The journey between the bus station and our hotel only served to reinforce my prejudice: the profuse sweating from the heat and suffering, the cruise ship crowds steamrolling through the streets, the Google Maps walking instructions leading us to a cul-de-sac… Ugh. There were several bridges along the way without ramps, so we had to carry our heavy luggage up and down the stairs while trying to find another way to the hotel. I had already had enough by the time we finally made it to Locanda Silva, where we would be staying for the weekend. Fortunately, the hotel was very nice and clean, the staff were friendly and even the included breakfast was surprisingly good. The location also turned out to be great once we got the hang of the giant labyrinth formed by the narrow, criss-crossing streets. From there on, our general mood started to improve again.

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After a nice shower, we were refreshed enough to go out and brave the street labyrinth again, this time with a better attitude. In the historical centre of Venice, the main modes of transport are by foot and boat, as there are no cars or streets where a car would even fit. The streets are narrow and crowded. Even the canals are crowded with all the gondoliers in their striped shirts touring tourists around, all the while happily aiding them in making their wallet lighter.

IMG_20190629_170236Piazza San MarcoIMG_20190629_170649Basilica di San Marco

We had no plan for our first walking tour and were just wandering around aimlessly. All of a sudden, the shaded street opened up to St Mark’s Square (Piazza San Marco), and in that moment I finally understood the draw of Venice. Seeing Saint Mark’s Basilica (Basilica di San Marco) with my own eyes was so impressive that the cliché of going breathless was not far from the truth. It felt like time stopped and any words dried up in my mouth. The longer you stare at all the magnificent buildings at the square, the more dumbfounding details you find. Pictures really don’t do justice to this church or the square, they must be experienced live to really see the grandeur. And that’s how you get millions upon millions of tourists flocking in, for a very good reason. If they wanted to be left alone there, they should have built something uglier!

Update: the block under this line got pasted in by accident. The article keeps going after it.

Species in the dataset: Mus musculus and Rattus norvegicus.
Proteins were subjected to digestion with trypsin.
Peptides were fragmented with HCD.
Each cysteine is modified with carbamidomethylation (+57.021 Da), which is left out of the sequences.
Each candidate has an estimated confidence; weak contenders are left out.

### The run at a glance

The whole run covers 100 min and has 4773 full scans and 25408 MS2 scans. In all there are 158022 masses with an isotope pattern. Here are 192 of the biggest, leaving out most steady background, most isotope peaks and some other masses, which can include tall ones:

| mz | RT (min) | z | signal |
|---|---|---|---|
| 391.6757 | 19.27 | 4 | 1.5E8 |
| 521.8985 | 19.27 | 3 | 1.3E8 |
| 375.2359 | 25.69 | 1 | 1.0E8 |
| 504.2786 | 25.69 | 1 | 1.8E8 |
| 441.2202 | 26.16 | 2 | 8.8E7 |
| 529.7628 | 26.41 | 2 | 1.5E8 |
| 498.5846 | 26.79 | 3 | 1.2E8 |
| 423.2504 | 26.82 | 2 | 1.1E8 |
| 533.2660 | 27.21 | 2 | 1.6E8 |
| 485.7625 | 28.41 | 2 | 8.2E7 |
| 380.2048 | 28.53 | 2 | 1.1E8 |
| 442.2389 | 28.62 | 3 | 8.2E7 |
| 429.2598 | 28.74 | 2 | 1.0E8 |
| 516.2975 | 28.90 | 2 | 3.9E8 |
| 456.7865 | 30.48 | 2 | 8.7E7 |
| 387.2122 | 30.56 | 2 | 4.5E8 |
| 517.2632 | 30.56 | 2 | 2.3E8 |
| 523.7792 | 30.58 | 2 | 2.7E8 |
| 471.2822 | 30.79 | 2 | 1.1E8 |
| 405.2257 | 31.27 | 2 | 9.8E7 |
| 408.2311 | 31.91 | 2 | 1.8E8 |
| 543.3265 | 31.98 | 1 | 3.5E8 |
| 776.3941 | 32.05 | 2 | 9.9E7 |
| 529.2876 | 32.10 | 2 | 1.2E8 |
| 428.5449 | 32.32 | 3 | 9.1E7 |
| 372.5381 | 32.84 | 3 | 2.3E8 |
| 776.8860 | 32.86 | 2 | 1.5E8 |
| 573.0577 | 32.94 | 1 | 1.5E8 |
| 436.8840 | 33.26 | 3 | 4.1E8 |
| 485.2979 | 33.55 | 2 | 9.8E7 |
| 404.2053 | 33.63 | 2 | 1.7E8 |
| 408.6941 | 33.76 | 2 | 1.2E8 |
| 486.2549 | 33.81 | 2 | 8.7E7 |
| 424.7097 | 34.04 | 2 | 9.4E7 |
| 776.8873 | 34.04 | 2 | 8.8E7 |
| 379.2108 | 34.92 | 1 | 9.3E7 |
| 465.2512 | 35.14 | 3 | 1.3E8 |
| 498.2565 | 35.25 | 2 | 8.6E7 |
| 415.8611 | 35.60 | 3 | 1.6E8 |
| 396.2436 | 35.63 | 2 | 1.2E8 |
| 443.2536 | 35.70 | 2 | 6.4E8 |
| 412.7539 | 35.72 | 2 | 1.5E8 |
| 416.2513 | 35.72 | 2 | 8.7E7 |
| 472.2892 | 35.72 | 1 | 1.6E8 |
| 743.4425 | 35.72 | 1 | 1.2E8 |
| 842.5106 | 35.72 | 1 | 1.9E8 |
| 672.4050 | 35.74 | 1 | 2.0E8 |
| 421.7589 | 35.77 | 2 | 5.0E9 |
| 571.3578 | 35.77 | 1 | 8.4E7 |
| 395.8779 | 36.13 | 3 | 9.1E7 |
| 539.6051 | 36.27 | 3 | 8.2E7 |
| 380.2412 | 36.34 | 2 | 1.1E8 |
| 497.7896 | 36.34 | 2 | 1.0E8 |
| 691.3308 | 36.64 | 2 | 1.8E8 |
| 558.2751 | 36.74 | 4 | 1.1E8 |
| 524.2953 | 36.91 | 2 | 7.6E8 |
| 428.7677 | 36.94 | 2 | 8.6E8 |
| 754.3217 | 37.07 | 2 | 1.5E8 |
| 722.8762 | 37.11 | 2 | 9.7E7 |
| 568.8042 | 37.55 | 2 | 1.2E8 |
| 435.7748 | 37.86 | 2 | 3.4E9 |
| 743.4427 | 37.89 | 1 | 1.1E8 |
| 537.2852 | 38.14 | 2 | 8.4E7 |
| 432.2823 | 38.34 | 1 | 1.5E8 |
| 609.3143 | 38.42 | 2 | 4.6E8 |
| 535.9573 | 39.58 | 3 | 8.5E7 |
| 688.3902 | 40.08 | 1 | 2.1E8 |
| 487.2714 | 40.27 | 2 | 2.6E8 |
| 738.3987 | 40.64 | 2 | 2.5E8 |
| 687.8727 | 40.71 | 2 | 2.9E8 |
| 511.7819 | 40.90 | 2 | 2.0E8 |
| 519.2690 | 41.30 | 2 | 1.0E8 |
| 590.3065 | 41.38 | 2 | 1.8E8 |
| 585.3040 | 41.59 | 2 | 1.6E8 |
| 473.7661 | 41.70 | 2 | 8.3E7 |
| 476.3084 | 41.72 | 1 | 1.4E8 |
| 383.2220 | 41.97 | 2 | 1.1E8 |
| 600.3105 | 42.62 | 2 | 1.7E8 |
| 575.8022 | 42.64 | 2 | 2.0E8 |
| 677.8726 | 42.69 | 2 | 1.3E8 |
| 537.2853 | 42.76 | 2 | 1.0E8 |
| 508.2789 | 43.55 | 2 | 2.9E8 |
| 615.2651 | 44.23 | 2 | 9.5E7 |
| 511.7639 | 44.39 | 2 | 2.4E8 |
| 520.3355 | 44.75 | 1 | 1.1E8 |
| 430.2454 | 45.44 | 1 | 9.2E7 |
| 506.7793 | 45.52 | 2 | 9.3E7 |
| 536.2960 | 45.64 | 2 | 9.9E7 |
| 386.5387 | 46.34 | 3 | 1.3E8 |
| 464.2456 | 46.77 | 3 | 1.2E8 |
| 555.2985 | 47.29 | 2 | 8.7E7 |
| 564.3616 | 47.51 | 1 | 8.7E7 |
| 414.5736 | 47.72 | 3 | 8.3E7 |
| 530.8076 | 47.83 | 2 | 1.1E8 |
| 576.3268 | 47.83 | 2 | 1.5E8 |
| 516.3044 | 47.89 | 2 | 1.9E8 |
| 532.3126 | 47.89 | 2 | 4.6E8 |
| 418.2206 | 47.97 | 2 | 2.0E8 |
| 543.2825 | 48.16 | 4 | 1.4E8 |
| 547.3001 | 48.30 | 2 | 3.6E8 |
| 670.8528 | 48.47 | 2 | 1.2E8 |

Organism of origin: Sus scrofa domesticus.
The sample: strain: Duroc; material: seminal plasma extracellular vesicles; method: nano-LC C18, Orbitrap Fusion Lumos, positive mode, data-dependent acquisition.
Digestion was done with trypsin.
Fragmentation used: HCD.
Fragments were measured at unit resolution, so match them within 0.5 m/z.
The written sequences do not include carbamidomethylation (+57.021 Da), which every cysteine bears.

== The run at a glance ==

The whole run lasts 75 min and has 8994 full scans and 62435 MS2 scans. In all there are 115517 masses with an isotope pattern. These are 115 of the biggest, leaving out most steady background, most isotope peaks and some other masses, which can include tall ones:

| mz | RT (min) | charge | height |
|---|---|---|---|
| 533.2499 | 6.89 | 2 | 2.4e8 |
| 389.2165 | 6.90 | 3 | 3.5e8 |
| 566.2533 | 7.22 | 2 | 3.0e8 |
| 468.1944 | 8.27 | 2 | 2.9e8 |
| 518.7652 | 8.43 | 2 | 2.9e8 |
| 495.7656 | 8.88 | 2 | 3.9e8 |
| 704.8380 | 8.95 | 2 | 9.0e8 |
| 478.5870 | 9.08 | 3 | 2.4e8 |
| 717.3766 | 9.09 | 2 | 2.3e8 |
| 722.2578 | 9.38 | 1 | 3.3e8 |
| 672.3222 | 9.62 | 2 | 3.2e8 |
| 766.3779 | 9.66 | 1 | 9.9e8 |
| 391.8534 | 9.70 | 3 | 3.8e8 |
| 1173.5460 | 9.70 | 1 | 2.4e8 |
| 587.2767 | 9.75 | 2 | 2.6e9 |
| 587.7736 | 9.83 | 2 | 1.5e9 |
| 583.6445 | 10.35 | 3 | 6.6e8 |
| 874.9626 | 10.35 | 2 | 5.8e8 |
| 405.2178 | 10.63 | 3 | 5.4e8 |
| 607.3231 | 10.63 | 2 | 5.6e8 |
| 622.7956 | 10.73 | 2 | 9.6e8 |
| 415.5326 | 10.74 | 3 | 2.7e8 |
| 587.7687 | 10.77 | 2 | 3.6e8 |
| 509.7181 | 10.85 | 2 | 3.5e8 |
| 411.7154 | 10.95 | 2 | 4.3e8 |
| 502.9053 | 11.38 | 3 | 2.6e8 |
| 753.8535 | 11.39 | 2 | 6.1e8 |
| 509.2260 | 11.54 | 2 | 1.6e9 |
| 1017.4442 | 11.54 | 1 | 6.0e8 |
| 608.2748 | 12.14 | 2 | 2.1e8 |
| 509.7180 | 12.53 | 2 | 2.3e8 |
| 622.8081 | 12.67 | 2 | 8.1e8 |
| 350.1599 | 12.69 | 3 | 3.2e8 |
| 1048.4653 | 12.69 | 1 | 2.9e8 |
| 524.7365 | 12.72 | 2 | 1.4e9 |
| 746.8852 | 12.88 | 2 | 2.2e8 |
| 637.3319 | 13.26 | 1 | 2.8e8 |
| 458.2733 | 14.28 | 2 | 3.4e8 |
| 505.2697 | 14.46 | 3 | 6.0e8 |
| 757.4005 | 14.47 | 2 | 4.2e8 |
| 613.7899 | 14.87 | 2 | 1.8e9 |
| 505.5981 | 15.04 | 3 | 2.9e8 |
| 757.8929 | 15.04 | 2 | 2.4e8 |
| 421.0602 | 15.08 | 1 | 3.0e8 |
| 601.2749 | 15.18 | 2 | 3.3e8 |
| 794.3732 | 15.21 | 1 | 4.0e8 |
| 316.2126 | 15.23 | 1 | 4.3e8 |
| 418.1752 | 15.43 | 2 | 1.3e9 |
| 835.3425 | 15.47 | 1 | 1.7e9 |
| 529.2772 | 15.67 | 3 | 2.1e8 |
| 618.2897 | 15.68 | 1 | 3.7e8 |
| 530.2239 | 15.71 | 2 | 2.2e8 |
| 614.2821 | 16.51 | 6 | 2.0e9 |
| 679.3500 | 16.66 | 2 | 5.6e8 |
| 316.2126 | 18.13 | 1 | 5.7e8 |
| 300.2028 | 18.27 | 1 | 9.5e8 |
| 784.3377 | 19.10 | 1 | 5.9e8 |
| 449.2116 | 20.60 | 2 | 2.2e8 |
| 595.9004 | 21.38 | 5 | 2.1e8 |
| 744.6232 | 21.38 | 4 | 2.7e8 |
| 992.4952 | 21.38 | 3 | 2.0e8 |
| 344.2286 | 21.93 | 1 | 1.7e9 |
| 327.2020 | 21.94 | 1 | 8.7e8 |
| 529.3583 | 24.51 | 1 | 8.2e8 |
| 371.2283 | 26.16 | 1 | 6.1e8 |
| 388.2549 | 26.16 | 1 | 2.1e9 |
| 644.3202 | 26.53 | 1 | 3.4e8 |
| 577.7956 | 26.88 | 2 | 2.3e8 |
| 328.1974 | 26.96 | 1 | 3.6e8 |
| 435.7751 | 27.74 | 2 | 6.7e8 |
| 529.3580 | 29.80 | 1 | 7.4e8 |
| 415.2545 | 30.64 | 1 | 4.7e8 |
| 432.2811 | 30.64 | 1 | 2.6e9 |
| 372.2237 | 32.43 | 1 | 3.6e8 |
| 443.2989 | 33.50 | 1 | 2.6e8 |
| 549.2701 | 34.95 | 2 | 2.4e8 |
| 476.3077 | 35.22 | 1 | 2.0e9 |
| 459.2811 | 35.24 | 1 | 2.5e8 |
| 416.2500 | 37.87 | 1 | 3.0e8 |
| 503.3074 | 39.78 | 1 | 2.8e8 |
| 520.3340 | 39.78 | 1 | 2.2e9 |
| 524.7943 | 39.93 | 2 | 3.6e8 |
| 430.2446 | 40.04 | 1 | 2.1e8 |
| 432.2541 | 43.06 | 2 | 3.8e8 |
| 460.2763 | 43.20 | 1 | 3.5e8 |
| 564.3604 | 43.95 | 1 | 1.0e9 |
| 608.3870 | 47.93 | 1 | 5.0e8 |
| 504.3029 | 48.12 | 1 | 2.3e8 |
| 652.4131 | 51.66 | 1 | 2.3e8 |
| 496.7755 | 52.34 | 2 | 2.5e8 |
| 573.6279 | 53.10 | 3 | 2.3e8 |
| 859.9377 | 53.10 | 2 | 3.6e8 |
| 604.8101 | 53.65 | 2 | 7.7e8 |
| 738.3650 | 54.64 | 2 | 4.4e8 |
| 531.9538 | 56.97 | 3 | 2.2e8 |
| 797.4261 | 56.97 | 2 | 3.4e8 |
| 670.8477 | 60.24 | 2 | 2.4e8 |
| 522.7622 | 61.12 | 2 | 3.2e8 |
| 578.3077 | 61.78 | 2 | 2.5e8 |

pulutGo on a once-in-a-lifetime trip to Venice. Take pictures of pigeons.

IMG_20190630_133253No Mafia, Venezia è Sacra (No Mafia, Venice is Sacred)

“Love and a cough are something you cannot hide” –Unknown graffiti artist

IMG_20190629_173150Costa Luminosa: just a few extra tourists arriving to block the streets

Surprisingly enough, we got used to to the crowds quite fast and the herds didn’t bother us after the initial shock anymore. Apart from patience, the most important thing is to pack good shoes and be prepared to wear them out. A budget traveller should also be aware that even the shortest gondola rides cost close to a hundred euros. The good news is that there is a much more affordable way to see many of the sights from water – just take a vaporetto water bus! Actv sells single tickets as well as unlimited use tickets for 1 to 7 days, of which it makes sense to pick the latter according to the length of your own holiday. The vaporettos not only take you from one station to another along the main canal, but they also run between the centre and the nearby islands. Some do a circle route, so they can also be used as a mini cruise, especially if you luck out and manage to get a seat outside on the deck.